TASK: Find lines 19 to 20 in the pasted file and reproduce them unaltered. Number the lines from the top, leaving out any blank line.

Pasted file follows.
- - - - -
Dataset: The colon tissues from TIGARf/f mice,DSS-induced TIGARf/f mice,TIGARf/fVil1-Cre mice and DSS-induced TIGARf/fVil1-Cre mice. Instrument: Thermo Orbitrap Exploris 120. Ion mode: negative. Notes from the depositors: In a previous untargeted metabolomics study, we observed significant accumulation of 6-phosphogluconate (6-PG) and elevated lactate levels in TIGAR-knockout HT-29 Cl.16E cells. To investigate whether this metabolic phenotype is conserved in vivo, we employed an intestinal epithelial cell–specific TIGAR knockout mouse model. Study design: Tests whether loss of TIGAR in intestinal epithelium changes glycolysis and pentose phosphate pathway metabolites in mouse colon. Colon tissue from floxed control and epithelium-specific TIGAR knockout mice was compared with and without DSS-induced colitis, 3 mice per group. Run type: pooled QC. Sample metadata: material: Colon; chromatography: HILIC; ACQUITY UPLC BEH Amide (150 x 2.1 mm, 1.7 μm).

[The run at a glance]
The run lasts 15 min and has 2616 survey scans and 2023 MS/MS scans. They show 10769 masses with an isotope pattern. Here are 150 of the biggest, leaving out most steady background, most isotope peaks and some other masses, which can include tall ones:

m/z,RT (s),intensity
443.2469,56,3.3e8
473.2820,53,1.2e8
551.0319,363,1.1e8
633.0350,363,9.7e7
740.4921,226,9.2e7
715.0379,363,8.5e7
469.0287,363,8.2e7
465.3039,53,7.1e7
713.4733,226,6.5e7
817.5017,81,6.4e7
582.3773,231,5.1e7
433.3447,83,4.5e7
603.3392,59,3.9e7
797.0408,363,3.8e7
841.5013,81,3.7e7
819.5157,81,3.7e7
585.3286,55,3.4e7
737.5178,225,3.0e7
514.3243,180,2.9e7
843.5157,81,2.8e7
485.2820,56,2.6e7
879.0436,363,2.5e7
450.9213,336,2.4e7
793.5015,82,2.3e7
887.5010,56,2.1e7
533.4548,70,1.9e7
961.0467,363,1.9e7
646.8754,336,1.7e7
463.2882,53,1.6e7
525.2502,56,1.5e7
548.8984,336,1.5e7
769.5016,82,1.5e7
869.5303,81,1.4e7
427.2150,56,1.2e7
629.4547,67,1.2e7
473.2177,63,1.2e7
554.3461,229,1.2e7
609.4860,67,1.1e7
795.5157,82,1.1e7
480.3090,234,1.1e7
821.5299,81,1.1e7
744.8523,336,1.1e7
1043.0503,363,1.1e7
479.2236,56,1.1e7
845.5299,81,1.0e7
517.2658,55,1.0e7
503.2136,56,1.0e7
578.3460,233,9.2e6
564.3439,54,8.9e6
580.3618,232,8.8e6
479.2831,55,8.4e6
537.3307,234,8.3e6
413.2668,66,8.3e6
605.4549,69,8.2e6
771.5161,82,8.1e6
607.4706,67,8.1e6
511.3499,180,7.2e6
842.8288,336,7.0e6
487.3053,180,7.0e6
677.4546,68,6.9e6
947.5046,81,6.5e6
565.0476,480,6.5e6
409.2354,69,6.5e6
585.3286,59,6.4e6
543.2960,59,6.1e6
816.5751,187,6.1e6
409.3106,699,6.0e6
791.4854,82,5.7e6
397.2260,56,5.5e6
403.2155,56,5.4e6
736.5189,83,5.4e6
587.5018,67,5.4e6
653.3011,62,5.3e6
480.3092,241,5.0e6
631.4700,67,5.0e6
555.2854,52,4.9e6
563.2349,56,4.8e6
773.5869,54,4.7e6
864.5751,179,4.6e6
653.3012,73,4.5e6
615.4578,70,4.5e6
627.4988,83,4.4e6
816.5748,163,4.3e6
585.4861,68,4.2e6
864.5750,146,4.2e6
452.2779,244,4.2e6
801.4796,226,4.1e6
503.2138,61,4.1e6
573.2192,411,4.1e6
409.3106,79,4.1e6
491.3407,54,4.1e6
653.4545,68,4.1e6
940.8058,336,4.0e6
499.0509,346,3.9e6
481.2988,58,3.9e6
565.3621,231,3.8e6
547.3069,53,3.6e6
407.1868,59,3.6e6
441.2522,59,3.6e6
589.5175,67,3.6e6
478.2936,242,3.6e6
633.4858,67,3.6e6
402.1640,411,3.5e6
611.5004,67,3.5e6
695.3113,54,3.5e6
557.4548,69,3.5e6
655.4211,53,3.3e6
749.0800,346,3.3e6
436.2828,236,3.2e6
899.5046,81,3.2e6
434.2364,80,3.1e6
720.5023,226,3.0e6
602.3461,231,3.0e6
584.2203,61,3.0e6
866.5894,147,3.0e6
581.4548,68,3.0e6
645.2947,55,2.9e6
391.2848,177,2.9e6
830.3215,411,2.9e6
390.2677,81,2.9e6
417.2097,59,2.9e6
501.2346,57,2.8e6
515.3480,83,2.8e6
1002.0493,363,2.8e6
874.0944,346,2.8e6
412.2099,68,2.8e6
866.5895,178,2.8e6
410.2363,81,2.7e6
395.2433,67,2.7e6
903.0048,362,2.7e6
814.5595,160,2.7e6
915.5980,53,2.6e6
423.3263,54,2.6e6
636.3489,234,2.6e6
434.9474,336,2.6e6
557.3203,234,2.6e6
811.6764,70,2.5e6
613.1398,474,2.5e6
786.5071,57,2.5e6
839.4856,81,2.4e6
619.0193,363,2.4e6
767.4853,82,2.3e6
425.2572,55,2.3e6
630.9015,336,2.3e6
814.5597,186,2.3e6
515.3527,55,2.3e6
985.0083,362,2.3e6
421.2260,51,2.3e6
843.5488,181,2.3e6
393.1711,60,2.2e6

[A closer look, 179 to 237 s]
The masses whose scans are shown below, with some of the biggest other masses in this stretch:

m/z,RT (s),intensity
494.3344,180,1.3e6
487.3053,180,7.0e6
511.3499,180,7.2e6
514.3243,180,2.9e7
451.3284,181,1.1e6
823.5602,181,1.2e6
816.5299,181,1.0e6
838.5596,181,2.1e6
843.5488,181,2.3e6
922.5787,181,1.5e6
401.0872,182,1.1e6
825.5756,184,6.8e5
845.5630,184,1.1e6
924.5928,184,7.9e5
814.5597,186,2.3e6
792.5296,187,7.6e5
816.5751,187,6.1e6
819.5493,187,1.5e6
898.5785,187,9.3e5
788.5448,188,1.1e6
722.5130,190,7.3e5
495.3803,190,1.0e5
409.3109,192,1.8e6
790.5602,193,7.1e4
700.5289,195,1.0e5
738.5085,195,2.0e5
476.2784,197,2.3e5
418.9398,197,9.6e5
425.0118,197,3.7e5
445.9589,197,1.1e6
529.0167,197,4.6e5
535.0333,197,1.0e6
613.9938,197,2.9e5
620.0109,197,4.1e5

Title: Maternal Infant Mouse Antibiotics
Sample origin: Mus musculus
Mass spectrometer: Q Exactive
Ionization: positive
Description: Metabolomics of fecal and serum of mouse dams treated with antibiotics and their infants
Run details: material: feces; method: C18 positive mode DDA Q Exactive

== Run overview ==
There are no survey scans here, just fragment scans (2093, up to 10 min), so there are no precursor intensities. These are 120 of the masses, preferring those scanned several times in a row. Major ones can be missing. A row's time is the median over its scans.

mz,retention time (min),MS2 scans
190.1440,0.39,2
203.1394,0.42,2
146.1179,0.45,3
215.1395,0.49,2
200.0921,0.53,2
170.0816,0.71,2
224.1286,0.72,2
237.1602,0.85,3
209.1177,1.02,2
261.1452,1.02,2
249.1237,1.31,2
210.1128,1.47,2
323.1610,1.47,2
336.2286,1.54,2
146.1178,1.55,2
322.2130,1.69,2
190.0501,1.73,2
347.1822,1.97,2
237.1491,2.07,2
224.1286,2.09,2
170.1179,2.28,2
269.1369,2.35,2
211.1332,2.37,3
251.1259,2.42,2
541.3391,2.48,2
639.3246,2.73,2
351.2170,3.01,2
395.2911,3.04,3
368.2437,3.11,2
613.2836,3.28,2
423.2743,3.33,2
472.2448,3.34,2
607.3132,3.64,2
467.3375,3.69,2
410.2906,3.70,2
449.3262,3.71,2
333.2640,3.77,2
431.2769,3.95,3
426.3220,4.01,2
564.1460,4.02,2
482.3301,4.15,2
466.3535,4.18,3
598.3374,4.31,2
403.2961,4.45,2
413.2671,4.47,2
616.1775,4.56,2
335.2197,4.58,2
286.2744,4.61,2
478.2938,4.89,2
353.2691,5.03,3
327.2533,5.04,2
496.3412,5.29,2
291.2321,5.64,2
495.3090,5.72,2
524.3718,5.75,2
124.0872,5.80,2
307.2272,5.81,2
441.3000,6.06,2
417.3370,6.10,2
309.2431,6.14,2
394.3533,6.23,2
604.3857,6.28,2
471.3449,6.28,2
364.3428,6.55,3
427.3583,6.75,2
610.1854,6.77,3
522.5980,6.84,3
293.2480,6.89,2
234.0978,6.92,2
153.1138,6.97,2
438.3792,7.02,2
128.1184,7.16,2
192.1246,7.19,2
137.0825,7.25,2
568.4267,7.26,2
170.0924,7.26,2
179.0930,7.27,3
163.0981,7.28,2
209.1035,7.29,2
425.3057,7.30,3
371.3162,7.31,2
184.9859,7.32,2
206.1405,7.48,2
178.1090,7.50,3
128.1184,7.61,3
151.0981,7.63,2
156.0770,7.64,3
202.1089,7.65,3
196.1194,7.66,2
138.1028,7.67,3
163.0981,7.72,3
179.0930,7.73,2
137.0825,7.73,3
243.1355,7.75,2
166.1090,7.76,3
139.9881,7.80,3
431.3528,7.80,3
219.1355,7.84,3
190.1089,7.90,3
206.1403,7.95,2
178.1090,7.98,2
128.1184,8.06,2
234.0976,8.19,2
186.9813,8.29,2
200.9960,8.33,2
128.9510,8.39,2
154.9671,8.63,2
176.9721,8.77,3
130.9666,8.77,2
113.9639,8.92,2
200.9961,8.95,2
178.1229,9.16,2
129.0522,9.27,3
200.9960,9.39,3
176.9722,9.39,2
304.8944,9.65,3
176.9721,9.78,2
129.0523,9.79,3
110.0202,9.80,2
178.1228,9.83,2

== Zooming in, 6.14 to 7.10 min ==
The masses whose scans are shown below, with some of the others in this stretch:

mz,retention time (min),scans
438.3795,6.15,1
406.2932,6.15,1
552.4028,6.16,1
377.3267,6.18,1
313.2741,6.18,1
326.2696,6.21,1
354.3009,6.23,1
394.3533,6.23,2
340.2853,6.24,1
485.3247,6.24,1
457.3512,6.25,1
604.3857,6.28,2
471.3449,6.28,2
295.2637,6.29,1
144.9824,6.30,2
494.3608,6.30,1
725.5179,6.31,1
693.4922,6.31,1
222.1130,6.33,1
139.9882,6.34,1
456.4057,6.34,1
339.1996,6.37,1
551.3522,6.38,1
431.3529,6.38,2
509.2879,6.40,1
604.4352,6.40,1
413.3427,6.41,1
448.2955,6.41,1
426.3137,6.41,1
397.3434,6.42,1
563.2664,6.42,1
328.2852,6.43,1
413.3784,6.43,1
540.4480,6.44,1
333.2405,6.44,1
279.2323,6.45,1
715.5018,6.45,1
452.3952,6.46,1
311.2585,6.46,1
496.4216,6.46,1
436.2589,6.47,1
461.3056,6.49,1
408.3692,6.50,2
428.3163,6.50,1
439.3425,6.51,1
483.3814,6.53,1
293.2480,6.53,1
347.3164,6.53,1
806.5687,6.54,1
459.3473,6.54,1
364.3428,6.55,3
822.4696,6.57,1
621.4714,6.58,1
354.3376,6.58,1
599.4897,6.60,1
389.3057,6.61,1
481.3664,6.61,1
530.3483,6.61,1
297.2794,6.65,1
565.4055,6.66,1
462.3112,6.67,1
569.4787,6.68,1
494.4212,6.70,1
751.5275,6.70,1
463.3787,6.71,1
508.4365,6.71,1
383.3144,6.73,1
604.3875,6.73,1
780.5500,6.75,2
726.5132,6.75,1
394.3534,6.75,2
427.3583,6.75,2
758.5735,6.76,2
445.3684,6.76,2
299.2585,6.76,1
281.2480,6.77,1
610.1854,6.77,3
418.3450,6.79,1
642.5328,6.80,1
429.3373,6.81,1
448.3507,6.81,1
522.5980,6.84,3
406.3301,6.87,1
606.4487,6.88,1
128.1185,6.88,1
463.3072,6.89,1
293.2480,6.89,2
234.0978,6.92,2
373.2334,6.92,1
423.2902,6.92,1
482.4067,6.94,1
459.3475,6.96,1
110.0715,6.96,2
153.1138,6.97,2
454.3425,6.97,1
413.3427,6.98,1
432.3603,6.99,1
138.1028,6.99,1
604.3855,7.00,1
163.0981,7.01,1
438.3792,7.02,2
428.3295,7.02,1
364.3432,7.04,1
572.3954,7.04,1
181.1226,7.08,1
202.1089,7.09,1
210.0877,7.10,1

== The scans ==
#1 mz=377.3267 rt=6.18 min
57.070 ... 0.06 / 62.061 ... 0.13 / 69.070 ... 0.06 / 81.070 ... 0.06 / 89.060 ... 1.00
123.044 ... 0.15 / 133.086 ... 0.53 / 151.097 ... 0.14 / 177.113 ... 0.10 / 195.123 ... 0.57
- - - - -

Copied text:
841.5013,81,3.7e7
819.5157,81,3.7e7